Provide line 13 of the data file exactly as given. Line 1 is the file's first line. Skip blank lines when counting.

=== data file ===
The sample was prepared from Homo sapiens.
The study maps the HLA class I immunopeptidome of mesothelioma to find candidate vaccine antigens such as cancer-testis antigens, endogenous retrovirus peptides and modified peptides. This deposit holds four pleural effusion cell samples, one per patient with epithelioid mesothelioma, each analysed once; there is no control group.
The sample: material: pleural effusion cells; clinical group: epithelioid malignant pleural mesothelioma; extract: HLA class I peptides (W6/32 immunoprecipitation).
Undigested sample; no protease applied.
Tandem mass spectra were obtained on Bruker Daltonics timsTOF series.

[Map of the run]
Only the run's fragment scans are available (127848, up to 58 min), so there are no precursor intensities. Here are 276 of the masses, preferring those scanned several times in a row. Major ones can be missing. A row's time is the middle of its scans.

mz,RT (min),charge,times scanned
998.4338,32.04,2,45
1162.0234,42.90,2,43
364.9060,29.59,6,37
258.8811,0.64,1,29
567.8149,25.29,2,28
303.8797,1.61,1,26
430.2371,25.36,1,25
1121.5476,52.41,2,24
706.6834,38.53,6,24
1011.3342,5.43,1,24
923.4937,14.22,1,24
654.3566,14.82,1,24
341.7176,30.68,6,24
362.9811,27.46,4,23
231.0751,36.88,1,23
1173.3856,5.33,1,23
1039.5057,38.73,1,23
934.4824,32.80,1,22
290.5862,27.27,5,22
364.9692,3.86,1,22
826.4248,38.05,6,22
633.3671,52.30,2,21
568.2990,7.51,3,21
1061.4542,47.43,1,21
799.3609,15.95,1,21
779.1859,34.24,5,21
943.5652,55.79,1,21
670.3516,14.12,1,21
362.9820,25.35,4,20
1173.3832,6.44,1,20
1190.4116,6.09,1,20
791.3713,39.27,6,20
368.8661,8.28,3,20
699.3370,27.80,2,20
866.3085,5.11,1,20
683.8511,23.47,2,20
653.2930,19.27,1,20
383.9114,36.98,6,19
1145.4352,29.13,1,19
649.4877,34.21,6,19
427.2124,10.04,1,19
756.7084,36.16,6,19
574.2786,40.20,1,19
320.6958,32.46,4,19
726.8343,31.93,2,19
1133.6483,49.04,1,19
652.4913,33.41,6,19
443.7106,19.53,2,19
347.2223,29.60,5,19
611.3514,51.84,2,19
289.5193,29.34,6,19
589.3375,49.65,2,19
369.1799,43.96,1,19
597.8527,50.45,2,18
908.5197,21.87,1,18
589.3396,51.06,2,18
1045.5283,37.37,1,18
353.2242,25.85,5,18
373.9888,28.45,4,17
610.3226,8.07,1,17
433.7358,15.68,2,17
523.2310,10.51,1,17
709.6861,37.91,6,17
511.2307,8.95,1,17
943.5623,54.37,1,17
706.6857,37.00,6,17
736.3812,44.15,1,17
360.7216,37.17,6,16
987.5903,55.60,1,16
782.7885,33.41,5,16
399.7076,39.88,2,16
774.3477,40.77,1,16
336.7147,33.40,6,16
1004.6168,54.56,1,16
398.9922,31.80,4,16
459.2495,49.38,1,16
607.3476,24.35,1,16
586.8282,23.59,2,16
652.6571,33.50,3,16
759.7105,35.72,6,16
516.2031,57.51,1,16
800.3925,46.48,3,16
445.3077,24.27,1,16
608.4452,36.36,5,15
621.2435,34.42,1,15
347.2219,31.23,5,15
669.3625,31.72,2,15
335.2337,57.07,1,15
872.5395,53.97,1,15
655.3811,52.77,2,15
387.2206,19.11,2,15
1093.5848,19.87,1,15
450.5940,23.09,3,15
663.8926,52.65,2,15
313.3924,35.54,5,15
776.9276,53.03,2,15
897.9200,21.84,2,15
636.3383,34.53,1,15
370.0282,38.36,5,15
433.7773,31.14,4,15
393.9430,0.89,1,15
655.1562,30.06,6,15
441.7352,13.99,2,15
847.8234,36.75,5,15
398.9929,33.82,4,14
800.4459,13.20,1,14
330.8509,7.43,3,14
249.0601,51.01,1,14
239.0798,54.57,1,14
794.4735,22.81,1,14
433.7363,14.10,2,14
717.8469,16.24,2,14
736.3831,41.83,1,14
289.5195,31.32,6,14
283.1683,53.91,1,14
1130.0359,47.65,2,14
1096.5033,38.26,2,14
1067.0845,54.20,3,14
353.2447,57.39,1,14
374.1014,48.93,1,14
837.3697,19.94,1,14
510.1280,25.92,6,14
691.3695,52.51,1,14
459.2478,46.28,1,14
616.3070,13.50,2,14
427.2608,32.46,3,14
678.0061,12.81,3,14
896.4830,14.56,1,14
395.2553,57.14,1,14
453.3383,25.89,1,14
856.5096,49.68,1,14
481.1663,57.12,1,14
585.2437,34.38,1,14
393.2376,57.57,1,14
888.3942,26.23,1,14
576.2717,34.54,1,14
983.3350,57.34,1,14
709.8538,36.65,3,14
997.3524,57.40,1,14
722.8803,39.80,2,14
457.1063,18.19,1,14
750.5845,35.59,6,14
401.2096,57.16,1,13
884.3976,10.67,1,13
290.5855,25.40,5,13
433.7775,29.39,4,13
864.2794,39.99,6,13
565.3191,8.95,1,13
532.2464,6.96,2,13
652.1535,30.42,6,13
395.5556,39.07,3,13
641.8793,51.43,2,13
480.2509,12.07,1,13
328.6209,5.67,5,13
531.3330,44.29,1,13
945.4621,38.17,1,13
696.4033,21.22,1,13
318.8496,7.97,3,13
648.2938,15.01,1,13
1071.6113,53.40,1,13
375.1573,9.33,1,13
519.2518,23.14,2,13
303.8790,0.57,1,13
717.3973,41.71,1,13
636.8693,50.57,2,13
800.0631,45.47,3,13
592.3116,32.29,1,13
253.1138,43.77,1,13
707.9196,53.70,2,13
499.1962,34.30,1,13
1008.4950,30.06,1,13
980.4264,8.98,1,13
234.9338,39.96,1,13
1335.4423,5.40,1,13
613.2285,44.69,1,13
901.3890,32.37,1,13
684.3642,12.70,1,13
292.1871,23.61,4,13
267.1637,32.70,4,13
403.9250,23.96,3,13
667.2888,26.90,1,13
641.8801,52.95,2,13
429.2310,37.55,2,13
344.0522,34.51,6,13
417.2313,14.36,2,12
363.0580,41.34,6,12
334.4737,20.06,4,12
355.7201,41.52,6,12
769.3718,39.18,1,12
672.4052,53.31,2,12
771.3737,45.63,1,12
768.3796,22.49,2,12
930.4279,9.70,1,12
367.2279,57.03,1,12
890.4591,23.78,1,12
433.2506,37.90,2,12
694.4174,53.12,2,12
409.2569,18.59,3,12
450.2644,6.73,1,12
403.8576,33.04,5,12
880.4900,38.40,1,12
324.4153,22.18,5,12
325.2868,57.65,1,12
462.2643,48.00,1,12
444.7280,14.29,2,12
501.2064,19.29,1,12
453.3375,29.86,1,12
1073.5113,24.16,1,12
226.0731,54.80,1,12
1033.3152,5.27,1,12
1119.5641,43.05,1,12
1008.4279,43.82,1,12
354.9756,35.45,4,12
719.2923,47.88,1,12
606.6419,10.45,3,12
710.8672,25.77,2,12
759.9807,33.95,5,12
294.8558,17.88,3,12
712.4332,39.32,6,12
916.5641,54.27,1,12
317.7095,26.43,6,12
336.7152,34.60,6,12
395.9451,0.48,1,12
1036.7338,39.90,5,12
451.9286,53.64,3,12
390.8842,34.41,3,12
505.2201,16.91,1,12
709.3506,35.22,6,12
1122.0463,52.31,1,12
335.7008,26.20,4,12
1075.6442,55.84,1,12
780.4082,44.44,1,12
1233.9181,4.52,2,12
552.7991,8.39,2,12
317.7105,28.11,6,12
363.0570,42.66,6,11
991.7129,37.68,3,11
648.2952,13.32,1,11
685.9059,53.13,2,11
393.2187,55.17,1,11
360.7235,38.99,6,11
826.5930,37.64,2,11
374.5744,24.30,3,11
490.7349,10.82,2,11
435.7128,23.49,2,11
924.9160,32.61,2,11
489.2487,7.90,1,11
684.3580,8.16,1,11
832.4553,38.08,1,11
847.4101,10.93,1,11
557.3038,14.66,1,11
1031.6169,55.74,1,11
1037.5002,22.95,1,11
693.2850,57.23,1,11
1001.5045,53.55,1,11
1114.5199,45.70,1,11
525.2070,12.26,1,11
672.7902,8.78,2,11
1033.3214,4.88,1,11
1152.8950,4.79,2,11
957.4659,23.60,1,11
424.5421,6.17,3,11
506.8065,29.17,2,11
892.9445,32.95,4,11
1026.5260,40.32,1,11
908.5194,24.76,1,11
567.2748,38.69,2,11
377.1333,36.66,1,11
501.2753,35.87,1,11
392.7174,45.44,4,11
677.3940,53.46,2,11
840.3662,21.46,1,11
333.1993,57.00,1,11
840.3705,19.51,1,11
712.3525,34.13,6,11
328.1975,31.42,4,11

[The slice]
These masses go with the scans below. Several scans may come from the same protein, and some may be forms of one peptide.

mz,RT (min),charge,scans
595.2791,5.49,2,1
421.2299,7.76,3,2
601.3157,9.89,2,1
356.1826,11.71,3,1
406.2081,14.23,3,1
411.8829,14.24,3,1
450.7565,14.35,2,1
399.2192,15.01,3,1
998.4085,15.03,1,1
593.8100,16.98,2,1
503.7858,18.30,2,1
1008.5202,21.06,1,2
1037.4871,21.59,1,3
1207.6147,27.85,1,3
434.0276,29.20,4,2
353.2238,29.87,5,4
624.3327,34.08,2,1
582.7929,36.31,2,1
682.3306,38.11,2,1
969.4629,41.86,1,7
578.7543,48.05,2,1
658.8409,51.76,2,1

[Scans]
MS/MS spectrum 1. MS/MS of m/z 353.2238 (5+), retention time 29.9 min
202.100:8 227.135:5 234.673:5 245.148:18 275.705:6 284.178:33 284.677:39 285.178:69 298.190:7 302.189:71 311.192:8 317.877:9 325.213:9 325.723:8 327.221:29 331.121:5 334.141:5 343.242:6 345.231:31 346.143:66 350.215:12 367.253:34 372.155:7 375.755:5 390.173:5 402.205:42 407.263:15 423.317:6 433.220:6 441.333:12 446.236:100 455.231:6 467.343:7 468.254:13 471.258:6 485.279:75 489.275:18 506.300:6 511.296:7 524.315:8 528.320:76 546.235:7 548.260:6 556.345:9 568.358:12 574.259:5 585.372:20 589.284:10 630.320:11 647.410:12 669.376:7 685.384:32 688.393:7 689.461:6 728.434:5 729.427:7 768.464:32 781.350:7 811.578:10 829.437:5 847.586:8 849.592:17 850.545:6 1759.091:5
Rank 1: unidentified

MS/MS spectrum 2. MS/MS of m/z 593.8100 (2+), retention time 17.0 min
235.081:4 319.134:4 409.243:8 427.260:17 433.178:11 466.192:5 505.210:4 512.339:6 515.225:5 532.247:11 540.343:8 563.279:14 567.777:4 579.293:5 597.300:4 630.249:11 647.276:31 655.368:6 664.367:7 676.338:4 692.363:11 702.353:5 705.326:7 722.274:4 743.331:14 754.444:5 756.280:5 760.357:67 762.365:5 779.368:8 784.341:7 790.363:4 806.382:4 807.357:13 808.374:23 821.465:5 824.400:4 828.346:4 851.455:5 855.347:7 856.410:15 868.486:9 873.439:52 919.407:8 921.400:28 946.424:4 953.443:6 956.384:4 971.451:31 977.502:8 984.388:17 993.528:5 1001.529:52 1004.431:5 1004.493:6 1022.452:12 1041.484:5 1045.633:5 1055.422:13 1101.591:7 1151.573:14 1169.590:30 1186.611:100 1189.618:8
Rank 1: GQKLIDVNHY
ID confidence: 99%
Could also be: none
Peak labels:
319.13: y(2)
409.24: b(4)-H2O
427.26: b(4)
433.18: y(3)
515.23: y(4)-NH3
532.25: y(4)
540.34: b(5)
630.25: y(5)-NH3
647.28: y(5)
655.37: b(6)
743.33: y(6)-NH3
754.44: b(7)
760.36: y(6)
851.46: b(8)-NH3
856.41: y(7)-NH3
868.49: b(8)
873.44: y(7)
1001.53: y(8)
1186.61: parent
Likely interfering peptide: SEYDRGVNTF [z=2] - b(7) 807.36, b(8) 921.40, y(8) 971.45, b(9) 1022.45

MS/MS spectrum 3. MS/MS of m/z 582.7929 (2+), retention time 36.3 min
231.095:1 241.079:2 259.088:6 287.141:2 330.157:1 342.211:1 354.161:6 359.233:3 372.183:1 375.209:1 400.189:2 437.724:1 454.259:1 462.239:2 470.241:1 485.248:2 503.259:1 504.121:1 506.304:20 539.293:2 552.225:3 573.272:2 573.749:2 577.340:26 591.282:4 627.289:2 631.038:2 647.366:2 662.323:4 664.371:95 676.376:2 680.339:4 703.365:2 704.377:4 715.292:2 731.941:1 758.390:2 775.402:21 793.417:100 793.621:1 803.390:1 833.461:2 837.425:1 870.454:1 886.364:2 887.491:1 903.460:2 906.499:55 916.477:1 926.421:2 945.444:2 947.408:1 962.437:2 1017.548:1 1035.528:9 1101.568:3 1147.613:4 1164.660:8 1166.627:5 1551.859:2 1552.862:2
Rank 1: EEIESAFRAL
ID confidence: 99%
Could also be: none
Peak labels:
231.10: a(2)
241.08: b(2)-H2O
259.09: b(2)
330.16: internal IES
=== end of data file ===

567.8149,25.29,2,28